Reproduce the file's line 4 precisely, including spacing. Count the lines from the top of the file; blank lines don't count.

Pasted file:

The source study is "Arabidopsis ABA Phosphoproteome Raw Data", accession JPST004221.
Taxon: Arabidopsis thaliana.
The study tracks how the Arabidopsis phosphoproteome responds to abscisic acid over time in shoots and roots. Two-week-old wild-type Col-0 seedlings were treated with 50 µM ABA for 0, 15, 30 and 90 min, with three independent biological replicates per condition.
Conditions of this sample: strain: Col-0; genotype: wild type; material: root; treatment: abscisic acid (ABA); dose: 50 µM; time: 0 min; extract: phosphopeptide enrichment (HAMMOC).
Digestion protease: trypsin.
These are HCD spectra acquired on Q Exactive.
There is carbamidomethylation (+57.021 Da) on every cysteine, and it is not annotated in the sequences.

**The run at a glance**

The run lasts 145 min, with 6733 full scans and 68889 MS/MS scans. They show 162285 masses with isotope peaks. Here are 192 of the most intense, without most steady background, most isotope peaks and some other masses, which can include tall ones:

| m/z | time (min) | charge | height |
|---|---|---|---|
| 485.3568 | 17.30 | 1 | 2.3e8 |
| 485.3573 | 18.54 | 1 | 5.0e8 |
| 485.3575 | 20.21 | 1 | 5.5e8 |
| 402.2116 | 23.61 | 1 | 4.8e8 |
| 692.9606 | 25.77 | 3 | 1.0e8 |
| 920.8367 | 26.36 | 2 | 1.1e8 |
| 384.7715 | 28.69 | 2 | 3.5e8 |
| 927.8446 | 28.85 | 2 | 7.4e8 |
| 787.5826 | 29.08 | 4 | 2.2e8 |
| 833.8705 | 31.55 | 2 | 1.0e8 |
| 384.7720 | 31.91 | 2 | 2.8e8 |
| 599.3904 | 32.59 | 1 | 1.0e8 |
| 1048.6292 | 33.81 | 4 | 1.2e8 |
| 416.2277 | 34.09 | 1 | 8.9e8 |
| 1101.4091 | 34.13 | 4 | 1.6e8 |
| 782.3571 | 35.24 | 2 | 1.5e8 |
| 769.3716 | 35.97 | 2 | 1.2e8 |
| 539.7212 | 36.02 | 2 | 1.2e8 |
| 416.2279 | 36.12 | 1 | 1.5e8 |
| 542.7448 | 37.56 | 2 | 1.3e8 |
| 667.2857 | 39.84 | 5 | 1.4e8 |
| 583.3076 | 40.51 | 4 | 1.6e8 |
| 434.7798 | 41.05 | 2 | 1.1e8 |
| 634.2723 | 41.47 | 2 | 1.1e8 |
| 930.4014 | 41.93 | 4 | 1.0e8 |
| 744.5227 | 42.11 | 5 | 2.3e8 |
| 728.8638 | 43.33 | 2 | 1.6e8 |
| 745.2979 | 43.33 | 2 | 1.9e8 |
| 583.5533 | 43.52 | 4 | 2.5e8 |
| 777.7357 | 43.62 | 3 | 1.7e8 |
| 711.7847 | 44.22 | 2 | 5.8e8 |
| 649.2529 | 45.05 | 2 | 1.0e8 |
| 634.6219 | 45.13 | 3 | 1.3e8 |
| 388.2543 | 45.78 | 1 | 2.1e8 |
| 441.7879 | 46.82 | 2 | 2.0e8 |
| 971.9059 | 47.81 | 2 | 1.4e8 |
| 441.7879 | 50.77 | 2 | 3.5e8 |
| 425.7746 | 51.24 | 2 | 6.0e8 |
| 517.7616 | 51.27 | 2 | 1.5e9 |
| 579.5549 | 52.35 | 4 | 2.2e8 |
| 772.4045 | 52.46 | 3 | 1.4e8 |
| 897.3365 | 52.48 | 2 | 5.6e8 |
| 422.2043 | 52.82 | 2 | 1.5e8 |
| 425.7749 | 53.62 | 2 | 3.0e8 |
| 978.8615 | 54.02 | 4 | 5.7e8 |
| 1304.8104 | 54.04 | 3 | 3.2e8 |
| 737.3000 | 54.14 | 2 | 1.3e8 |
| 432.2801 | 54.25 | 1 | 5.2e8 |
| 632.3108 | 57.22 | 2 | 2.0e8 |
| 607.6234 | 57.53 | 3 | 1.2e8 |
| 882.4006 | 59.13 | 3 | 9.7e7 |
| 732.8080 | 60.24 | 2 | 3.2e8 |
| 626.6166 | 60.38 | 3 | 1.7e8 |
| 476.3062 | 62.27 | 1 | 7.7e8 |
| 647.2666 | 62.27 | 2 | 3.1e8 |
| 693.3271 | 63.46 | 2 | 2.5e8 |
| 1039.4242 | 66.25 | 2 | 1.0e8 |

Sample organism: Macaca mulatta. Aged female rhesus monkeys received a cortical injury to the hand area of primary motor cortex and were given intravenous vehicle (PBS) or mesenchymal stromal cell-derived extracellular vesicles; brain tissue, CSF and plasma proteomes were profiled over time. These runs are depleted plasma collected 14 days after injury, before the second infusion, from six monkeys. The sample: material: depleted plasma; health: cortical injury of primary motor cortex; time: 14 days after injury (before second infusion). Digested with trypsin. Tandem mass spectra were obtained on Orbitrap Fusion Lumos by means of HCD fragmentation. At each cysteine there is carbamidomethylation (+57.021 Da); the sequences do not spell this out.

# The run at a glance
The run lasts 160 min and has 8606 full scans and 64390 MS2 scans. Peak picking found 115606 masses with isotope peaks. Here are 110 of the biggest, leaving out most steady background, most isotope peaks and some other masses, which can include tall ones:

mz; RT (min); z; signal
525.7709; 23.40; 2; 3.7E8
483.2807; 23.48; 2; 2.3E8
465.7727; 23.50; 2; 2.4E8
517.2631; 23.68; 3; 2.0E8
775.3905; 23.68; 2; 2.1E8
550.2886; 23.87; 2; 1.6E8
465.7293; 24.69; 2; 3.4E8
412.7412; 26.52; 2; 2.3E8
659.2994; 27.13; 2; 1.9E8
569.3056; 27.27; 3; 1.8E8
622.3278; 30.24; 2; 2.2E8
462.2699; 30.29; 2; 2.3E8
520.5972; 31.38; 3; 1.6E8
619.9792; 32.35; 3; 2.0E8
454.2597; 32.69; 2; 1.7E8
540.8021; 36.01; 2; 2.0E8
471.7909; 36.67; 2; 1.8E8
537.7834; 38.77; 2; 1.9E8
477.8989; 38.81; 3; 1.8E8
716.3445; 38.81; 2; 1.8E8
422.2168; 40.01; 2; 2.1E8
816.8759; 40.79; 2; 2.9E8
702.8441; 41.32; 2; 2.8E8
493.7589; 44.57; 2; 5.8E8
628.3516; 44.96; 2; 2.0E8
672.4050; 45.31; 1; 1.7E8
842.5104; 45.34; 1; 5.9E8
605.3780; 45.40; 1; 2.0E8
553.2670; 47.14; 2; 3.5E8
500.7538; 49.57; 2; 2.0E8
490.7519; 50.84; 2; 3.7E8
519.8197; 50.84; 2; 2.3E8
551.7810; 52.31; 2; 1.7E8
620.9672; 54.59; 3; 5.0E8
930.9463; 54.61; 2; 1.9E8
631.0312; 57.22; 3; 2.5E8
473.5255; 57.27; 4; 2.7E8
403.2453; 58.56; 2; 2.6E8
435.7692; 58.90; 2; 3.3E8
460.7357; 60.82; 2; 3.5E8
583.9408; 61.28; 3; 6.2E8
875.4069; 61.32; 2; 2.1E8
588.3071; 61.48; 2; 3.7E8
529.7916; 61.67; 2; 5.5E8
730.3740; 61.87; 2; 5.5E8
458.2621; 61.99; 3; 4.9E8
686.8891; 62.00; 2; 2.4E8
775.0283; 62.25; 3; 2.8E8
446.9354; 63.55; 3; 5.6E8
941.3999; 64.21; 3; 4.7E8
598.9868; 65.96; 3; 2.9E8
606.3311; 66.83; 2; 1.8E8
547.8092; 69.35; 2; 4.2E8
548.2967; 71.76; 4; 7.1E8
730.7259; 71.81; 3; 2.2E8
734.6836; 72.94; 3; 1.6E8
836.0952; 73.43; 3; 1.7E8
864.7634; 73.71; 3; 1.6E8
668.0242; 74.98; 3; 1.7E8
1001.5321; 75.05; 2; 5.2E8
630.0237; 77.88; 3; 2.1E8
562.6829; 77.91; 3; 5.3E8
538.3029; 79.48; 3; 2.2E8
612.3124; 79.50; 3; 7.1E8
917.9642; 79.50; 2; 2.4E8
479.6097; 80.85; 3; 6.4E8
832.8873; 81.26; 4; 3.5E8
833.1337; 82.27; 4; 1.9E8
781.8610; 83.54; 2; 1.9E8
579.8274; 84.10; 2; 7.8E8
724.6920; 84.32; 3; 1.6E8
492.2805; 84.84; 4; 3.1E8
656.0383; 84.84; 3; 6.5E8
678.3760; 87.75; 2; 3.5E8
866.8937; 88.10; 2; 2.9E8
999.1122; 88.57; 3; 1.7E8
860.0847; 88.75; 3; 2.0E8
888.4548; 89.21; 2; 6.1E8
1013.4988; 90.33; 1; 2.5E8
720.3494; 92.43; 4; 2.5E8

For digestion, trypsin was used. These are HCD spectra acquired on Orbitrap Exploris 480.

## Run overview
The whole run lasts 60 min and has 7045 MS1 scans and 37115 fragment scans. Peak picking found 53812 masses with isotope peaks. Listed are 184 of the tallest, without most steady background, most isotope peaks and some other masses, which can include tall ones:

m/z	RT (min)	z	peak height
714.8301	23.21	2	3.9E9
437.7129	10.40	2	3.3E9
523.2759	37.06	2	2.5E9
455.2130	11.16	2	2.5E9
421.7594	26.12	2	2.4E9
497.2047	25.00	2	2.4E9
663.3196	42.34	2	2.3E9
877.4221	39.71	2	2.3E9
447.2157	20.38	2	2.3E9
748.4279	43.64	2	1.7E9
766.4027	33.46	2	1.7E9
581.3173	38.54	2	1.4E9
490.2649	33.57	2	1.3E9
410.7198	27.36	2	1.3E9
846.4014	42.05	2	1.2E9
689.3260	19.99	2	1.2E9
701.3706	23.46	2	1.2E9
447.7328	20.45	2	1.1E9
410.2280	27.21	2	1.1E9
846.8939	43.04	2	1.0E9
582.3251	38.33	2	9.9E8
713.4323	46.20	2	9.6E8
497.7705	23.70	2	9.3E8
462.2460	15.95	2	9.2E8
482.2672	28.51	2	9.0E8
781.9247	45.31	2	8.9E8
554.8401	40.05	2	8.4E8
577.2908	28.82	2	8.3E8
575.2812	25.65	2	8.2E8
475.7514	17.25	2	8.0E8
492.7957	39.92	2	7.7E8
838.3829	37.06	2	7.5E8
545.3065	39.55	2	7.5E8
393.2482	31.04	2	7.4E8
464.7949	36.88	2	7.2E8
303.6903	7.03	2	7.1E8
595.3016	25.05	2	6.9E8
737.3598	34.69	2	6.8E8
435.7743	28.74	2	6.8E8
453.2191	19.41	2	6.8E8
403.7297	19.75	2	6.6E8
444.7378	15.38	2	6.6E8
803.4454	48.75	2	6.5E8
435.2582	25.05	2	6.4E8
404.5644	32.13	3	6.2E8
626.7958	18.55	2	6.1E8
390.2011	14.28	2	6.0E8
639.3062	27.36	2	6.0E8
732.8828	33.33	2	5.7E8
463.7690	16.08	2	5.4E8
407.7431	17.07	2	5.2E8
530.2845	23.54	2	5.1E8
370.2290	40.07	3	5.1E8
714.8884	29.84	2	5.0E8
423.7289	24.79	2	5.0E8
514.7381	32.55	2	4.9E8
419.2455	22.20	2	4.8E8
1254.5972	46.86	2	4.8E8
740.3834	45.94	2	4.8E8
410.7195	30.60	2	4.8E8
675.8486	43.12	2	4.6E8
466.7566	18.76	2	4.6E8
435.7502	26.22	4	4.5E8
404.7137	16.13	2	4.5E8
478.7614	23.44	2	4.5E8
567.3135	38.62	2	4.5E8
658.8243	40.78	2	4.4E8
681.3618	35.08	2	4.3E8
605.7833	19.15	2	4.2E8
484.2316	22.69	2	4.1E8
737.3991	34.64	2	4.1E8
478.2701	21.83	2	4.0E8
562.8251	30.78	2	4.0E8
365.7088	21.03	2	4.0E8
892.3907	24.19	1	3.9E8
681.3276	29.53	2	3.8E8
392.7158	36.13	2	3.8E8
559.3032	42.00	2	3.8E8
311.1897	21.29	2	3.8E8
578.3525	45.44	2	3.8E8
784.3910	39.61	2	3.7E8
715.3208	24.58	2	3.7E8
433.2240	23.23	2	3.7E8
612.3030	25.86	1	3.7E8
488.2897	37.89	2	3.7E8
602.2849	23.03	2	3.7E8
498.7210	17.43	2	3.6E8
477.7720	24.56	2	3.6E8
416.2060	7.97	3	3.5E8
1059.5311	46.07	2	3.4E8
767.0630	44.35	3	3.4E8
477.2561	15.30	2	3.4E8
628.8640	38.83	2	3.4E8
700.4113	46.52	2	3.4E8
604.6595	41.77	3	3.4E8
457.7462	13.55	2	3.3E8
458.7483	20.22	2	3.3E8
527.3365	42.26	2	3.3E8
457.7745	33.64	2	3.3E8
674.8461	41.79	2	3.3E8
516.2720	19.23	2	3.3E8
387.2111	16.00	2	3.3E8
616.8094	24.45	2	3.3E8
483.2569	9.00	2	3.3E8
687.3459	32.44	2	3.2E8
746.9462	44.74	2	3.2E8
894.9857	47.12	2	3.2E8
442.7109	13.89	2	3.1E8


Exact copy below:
Conditions of this sample: strain: Col-0; genotype: wild type; material: root; treatment: abscisic acid (ABA); dose: 50 µM; time: 0 min; extract: phosphopeptide enrichment (HAMMOC).